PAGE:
Today is H.'s 12th birthday and we'll be celebrating tonight. (So that means no pictures until tomorrow.) It's quite the different child who is celebrating. H. still has challenges ahead of her, but we have seen such growth in the past year. I looked back at the post of her two last birthdays (10th and 11th) so I could refresh my memory. What strikes me in looking back is the difference in emotion. Her first birthday here made her so happy. And while I think she was genuinely happy with her celebration, to my eyes now, she has that 'deer in the headlights' look about her. Everything was so new and different. New family, new country, new language, new level of attention and care. I find the photo of her clutching all her new gifts to be particularly poignant. This is a child who is happy to have stuff, is clutching it to stop others from taking it from her, and while happy with it, doesn't really have any idea what to do with the things she has been given.
Fast forward to the next year. She looks more relaxed and more comfortable. But as I read through the post I am remembering that this was when I really discovered how terribly passive she was in her life... just a by stander, not a participant. Things happened, she didn't why, sometimes they were good and sometimes were bad. Why bother remembering it? No one tells you in adoptive parenting classes how to help a child get off the sidelines and be a participant in their own life. We started with just remembering what happened the day before and went from there. We talked about what had happened, what was happening and how she could join in, what was going to happen.
The trouble with having a very polite, happy, passive child is that they can be perfectly content sitting in a chair observing life while the louder people garner all the attention. I know that a quiet, well-behaved child doesn't sound like a problem, but over time, you realize it is odd. When every other child in the house sees something happening and wants to jump in, you start to realize that one child never thinks to jump in. When life isn't going well, other children will moan, complain, and cry. You start to realize that one child never moans, complains, or cries. Now, I'm the first one to say a good outlook on life is a positive thing, but when pleasant passiveness is a child's only note, it begins to stand out. So, we worked on that as well. We did a lot of talking about emotions. "Boy, I would be really upset if that happened to me. I might even cry." This and similar sentences came out of mouths. We also become more aware of the quiet child on the sidelines and helped her to see she could join in.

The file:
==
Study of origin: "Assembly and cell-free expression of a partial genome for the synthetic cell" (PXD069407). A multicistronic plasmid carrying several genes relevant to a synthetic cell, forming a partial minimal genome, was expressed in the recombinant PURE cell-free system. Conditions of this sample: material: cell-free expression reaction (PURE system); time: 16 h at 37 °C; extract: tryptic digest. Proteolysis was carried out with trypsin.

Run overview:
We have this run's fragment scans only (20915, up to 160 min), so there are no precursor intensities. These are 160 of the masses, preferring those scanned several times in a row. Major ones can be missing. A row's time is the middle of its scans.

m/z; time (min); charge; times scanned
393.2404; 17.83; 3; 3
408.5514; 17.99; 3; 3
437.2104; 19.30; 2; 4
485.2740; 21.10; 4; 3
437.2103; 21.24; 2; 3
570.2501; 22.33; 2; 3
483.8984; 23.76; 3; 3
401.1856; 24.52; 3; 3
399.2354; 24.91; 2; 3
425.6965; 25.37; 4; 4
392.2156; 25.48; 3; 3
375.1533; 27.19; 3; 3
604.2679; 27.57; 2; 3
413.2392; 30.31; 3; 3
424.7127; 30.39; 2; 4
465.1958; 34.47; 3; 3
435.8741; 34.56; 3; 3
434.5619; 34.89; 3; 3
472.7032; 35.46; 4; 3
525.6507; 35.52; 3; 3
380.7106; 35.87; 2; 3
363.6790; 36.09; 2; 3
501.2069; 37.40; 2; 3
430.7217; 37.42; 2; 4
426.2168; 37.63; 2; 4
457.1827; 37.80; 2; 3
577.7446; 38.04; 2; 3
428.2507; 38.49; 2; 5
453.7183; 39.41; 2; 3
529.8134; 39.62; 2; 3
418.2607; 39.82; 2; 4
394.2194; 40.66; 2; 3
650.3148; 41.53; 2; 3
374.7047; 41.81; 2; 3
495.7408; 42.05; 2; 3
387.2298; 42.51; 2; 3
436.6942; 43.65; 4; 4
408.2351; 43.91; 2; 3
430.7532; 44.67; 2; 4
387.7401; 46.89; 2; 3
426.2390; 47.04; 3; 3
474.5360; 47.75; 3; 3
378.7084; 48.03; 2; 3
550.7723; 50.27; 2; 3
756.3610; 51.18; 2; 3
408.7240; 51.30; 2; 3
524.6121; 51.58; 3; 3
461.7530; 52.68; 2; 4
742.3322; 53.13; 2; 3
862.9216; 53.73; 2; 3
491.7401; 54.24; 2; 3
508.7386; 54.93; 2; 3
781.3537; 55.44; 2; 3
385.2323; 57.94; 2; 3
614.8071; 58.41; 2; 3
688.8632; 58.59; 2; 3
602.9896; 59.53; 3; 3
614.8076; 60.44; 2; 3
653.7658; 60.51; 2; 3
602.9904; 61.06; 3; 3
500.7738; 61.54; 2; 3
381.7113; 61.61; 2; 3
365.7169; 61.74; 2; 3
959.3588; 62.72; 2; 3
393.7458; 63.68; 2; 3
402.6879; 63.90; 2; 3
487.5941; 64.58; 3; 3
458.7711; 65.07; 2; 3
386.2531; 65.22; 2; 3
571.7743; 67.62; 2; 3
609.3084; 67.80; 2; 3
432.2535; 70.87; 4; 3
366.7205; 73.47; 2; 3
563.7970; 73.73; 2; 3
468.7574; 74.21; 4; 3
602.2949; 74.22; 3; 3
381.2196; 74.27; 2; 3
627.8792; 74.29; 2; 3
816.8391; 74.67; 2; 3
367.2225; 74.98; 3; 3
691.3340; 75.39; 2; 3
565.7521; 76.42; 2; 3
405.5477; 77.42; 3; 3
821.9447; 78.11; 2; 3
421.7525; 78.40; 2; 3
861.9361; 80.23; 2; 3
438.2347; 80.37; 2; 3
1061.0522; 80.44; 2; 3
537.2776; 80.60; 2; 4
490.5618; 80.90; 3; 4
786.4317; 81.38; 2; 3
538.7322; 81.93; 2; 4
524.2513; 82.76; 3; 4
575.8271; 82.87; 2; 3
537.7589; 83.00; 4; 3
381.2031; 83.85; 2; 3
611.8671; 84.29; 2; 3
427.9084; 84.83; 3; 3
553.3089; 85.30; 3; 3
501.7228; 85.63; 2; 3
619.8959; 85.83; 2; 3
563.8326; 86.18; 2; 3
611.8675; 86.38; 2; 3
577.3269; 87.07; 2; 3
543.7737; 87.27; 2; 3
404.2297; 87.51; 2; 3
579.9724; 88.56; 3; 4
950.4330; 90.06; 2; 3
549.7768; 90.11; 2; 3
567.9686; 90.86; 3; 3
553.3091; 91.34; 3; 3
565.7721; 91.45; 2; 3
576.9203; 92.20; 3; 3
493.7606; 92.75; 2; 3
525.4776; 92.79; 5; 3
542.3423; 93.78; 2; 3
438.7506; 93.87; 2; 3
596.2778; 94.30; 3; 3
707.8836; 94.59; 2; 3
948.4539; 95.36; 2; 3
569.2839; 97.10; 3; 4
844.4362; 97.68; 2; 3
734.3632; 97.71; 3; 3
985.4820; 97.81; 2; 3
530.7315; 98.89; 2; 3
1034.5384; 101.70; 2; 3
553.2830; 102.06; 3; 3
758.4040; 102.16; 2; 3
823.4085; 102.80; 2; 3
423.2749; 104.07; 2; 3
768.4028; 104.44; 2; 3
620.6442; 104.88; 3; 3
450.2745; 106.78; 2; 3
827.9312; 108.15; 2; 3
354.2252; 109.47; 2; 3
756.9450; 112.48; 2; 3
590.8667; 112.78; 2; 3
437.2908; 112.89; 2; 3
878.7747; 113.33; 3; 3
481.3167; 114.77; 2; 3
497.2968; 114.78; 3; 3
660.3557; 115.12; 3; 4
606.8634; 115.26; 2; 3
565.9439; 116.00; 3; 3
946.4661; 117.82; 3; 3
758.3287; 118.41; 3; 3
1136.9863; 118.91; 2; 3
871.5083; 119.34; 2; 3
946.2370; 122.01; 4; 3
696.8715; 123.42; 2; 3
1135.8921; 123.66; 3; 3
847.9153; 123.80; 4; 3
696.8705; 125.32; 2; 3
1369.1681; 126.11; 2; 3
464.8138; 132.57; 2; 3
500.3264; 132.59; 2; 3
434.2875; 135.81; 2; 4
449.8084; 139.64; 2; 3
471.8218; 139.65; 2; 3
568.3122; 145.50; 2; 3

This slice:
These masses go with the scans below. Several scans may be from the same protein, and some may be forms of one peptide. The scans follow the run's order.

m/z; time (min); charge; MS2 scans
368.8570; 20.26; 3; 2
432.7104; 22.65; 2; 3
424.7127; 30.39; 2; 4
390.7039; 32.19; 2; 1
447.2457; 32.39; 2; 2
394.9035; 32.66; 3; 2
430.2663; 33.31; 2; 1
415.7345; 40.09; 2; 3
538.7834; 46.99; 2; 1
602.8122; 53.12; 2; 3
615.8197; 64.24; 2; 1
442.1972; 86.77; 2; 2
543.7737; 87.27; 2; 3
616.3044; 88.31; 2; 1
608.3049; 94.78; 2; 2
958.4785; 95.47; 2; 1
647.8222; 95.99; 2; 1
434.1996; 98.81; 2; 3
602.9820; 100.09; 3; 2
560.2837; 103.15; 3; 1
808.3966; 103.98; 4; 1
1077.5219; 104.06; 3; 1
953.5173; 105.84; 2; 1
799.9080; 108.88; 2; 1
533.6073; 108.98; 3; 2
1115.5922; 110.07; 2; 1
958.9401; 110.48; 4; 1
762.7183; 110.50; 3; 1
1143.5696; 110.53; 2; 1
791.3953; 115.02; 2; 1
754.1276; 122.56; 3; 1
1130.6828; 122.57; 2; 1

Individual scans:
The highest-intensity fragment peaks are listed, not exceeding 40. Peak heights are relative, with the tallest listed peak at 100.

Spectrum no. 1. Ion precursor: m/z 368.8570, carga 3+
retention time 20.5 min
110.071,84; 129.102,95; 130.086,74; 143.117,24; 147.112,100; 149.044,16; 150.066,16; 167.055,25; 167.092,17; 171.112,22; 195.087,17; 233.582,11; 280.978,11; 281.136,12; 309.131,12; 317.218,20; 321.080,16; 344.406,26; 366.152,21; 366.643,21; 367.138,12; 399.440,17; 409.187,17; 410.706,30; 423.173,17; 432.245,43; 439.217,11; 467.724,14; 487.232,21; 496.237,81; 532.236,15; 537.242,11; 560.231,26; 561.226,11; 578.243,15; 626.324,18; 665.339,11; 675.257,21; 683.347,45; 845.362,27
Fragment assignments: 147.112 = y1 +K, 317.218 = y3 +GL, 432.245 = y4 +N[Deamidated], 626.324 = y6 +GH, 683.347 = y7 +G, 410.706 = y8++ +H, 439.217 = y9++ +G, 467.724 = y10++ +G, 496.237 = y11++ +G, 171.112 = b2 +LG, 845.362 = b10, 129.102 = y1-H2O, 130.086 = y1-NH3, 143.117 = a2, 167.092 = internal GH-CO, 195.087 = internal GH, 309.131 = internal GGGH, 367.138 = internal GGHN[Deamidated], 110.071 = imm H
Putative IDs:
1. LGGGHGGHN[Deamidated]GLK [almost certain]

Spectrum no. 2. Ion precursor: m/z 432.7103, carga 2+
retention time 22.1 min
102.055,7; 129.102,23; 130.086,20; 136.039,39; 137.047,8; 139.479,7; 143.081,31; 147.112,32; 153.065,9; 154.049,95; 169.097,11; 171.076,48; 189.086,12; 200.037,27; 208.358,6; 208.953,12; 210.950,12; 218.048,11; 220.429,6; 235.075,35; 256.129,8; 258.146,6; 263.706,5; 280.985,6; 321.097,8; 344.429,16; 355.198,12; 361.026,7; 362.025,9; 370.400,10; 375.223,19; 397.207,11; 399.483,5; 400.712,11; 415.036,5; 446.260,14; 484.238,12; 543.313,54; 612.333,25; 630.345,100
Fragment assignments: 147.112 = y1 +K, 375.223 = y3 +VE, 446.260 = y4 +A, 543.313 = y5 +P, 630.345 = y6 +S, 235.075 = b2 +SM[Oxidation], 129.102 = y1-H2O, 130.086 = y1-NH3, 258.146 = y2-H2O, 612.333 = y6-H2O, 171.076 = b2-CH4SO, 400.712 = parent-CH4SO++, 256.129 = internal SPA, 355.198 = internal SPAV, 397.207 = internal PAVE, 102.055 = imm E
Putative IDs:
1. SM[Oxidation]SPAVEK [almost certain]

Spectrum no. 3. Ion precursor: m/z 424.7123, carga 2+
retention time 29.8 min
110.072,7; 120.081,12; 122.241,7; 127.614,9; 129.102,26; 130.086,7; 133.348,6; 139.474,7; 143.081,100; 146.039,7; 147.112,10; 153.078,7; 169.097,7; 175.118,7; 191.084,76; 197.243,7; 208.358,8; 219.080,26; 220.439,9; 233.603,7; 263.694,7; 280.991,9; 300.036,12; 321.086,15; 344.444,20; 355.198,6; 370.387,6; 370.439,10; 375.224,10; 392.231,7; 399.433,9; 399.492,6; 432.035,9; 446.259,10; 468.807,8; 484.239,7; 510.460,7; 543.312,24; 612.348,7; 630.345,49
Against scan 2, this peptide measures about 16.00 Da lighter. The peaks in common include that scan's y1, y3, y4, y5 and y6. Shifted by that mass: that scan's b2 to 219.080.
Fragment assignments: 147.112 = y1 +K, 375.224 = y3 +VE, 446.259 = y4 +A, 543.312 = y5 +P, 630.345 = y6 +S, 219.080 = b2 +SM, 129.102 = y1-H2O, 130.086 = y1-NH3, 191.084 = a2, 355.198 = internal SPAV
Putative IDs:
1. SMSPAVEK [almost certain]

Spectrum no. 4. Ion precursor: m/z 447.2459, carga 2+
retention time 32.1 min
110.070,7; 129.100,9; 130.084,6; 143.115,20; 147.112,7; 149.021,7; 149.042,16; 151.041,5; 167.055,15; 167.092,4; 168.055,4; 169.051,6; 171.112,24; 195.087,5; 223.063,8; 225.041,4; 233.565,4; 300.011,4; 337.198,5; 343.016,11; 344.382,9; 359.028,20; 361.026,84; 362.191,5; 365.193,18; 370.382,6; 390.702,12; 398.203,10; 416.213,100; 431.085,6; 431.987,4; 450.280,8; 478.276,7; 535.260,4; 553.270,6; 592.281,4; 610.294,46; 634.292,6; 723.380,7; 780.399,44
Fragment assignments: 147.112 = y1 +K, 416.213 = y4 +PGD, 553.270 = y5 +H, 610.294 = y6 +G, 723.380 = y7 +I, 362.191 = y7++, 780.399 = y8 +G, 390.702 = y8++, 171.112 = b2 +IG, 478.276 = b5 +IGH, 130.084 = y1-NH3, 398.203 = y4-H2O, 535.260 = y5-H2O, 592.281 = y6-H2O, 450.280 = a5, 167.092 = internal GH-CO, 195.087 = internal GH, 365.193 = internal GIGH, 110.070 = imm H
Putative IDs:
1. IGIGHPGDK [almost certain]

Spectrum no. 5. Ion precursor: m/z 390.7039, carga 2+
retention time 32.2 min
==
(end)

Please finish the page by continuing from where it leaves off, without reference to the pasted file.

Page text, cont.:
This birthday I find myself looking at a different child. As she intellectually and physically gains new skills, she is also starting to take possession of her own life. The range of emotions she is willing and able to express is widening. No longer is she quietly happy all the time. There is annoyance, frustration, sadness, and even a little tiny bit of anger. I cannot tell you how much easier it is to attach to a child who has real emotions. Real emotions you can engage with. It is like watching someone slowly become real.
So Happy Birthday, H. I am privileged to be your mother and to be a part of your story. You are one of the bravest people I know and you have weathered so much in your short life. I am filled with joy watching you grow and learn and become the young woman God created you to be.